Needlephobes, cower no more! Researchers at the Georgia Institute of Technology and Emory University have developed a vaccine-delivery patch that dissolves painlessly into your skin — no muss, no fuss, and no hypodermic needles or sharps to dispose of. You don’t even need medical personnel to inoculate someone. Slapping on the patch is virtually idiot-proof, allowing self-administration of vaccines during a pandemic or large-scale, walk-through immunization programs in developing nations.
A single patch contains hundreds of microscopic needles — each only 650 microns long — made from a polymerized blend of vinyl pyrrolidone and freeze-dried vaccine. Pressed against the epidermis, the microneedles quickly dissolve in bodily fluids, leaving behind only a thin backing that washes away in water.
Unlike traditional hypothermic needles, which deliver the vaccine into muscle, the patch penetrates the outer layers of the skin. Still, the latter may be a better point of entry, according to Richard Compans, professor of microbiology and immunology at Emory University School of Medicine. “The skin is a particularly attractive site for immunization because it contains an abundance of the types of cells that are important in generating immune responses to vaccines,” he says.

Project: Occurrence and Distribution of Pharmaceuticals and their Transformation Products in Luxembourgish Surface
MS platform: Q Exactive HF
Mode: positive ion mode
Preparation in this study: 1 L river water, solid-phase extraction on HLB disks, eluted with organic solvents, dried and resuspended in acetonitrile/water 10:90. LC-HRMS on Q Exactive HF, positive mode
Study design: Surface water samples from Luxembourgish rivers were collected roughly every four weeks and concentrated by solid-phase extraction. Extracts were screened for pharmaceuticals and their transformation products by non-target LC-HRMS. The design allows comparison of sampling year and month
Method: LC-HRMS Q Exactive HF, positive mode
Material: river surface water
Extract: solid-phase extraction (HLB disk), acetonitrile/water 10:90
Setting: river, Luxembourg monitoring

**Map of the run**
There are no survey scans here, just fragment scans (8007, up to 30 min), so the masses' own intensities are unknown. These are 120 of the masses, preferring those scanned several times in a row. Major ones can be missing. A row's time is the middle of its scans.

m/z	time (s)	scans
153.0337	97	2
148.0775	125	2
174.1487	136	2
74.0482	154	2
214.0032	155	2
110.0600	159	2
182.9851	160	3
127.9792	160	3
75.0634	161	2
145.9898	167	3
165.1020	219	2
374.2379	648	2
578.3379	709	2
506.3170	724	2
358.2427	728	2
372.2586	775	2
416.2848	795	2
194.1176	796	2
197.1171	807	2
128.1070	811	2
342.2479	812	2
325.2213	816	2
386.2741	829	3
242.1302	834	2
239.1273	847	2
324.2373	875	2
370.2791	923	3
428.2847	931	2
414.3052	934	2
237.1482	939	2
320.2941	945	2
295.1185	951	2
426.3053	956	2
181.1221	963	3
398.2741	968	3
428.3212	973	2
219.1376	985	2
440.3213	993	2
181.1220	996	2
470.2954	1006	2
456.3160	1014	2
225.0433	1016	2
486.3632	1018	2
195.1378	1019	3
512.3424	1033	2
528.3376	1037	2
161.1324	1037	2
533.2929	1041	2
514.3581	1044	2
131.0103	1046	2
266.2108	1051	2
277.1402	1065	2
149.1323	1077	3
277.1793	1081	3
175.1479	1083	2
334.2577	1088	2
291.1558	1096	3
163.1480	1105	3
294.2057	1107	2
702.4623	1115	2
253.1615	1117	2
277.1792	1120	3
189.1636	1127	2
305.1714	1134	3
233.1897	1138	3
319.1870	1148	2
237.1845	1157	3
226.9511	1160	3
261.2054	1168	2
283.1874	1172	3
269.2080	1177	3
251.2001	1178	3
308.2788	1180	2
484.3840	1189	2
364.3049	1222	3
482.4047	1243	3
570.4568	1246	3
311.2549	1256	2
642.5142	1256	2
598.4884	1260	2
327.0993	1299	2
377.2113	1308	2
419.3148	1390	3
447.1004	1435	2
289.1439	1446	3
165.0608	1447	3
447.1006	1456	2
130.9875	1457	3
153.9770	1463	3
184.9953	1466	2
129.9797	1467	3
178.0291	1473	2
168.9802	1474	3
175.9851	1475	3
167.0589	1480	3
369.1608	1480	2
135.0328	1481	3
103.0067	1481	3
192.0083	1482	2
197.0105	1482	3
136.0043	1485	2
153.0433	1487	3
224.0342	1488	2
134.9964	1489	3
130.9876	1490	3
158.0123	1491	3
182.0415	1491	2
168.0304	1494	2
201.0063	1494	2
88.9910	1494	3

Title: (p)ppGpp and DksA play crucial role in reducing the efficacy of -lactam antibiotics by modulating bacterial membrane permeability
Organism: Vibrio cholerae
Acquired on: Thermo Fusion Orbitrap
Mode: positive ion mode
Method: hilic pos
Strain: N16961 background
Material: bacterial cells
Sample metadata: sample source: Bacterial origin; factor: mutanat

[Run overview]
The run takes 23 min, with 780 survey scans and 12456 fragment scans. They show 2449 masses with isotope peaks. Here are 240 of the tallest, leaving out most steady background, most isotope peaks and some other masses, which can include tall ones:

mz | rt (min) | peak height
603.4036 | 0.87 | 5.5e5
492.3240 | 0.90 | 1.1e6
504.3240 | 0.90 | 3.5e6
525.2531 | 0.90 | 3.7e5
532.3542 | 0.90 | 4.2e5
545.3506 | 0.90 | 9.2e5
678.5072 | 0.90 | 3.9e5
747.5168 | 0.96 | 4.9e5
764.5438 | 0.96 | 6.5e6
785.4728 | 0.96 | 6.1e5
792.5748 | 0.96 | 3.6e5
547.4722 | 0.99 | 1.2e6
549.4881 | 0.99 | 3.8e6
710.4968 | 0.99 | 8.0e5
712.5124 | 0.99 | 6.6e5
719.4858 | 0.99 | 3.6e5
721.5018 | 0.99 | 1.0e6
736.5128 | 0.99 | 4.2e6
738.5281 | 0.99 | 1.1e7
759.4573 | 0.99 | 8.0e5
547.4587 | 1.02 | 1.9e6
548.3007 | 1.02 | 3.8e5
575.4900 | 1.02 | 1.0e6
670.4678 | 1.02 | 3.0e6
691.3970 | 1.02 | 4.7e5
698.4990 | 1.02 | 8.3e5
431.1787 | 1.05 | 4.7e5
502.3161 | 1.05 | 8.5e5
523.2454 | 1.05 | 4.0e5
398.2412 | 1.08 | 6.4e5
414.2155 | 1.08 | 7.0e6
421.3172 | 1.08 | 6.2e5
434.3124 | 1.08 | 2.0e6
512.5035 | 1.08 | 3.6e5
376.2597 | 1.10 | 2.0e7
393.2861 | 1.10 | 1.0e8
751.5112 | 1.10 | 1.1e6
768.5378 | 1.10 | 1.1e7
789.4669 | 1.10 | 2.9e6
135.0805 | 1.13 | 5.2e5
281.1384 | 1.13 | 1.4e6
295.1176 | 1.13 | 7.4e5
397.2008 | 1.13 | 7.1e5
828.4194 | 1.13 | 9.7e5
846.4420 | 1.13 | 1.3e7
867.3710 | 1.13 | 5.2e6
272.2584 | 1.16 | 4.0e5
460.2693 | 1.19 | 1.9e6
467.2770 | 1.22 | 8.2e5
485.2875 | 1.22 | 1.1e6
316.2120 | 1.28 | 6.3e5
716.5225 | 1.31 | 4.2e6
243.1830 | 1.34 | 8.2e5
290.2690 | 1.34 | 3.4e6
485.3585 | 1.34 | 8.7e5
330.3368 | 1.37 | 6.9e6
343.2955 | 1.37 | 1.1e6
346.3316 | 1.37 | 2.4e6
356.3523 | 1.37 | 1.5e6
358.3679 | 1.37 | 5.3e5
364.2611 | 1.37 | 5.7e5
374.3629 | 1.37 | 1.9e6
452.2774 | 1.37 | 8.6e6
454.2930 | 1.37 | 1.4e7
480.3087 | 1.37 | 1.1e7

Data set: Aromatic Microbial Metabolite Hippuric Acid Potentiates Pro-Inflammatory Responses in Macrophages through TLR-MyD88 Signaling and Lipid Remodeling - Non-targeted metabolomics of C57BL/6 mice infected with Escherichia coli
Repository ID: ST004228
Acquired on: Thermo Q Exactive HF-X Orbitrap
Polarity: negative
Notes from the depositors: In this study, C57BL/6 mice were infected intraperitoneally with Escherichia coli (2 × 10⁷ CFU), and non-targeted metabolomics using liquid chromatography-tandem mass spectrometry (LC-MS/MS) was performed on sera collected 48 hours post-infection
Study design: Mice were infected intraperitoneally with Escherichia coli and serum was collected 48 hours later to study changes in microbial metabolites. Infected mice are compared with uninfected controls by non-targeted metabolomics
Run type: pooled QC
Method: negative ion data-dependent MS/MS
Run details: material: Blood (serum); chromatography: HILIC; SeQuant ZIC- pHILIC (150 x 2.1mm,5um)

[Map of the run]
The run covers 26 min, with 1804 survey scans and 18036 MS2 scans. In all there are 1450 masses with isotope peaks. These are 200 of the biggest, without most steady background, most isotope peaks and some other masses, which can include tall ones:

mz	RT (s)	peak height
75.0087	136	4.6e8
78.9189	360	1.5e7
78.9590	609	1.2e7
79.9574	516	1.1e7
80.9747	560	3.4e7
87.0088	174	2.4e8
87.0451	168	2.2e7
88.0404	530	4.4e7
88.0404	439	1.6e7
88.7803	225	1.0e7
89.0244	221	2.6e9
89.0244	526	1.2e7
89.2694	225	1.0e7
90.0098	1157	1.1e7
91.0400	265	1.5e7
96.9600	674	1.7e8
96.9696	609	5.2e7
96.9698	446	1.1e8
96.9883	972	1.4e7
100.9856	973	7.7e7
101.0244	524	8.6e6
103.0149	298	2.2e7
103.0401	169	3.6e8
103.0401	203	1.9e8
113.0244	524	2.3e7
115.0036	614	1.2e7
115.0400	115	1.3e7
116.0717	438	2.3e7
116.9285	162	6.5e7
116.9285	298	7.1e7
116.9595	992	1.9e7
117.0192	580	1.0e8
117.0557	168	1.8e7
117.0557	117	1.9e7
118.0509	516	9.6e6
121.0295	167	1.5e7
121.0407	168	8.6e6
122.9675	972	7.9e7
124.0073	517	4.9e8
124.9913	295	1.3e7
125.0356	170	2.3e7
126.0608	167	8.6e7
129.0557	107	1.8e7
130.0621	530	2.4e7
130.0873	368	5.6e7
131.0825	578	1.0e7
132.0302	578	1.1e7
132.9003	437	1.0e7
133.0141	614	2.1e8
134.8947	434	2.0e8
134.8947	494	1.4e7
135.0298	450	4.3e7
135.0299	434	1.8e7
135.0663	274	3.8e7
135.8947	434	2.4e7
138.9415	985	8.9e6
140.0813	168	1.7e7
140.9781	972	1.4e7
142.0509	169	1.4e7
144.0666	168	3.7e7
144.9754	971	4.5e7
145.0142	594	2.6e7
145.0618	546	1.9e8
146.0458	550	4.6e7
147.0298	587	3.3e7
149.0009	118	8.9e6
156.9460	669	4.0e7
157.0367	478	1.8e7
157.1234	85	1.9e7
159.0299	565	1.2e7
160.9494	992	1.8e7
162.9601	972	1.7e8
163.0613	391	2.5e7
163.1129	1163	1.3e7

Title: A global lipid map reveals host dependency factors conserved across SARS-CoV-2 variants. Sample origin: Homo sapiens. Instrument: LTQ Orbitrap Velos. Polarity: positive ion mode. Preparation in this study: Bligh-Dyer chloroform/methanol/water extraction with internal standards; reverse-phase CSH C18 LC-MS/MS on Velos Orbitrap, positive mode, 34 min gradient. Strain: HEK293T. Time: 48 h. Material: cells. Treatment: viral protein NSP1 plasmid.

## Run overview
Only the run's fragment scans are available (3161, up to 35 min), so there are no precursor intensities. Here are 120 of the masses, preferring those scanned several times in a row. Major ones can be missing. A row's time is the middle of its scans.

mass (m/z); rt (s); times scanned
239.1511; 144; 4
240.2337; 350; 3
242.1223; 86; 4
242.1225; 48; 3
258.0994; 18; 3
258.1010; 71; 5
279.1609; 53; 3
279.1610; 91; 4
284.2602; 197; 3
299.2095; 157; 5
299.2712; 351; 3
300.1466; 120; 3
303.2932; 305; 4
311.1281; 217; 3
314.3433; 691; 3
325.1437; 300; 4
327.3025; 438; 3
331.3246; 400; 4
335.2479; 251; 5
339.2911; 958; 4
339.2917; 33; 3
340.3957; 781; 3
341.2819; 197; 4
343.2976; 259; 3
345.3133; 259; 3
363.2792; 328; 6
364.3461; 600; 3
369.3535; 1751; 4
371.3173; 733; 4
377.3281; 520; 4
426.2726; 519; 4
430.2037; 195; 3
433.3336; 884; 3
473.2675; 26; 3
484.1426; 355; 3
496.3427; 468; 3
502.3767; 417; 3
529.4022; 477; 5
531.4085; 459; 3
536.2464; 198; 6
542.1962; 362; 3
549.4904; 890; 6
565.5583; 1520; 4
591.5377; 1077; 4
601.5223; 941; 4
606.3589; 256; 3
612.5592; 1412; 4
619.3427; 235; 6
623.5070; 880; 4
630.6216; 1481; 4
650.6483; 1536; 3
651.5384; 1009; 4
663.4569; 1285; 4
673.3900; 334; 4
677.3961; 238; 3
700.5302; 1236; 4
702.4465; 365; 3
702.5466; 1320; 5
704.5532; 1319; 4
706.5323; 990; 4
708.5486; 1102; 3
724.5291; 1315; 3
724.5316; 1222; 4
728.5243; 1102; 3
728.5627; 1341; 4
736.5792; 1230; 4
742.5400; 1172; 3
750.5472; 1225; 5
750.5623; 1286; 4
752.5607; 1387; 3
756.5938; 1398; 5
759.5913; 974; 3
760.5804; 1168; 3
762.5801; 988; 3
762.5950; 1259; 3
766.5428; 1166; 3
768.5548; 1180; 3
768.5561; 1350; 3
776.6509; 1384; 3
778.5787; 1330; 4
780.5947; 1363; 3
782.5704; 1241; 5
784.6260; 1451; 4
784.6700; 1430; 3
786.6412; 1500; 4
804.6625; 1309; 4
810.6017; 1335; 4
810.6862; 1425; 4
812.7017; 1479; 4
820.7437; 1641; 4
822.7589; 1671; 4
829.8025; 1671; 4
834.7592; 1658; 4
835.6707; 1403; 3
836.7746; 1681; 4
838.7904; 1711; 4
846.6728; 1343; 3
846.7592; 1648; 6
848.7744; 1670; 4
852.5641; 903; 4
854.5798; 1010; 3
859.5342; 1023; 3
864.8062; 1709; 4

Although mice that were vaccinated by skin patch fought off an infection just as well as mice that were injected, researchers noted they also had far less viral activity in their lungs than their injected brethren. This suggests that the patch encourages a more effective immune response.
Another advantage that patch has over its forebears: the vaccine in the microneedles is present as a dry formulation, which improves its stability during storage and distribution.
For developing countries, the patch is a boon in more ways than one. Poor medical infrastructure frequently results in the reuse of hypodermic needles, a key contributor in the spread of diseases like HIV and hepatitis B. The dissolving microneedle patch would eliminate shared needles, while allowing vaccinations to be be performed by staff with minimal training.
The patch is expected to cost about the same as regular needle-and-syringe combos, but it could even lower the overall cost of immunization programs by reducing the need for expert personnel or waste disposal.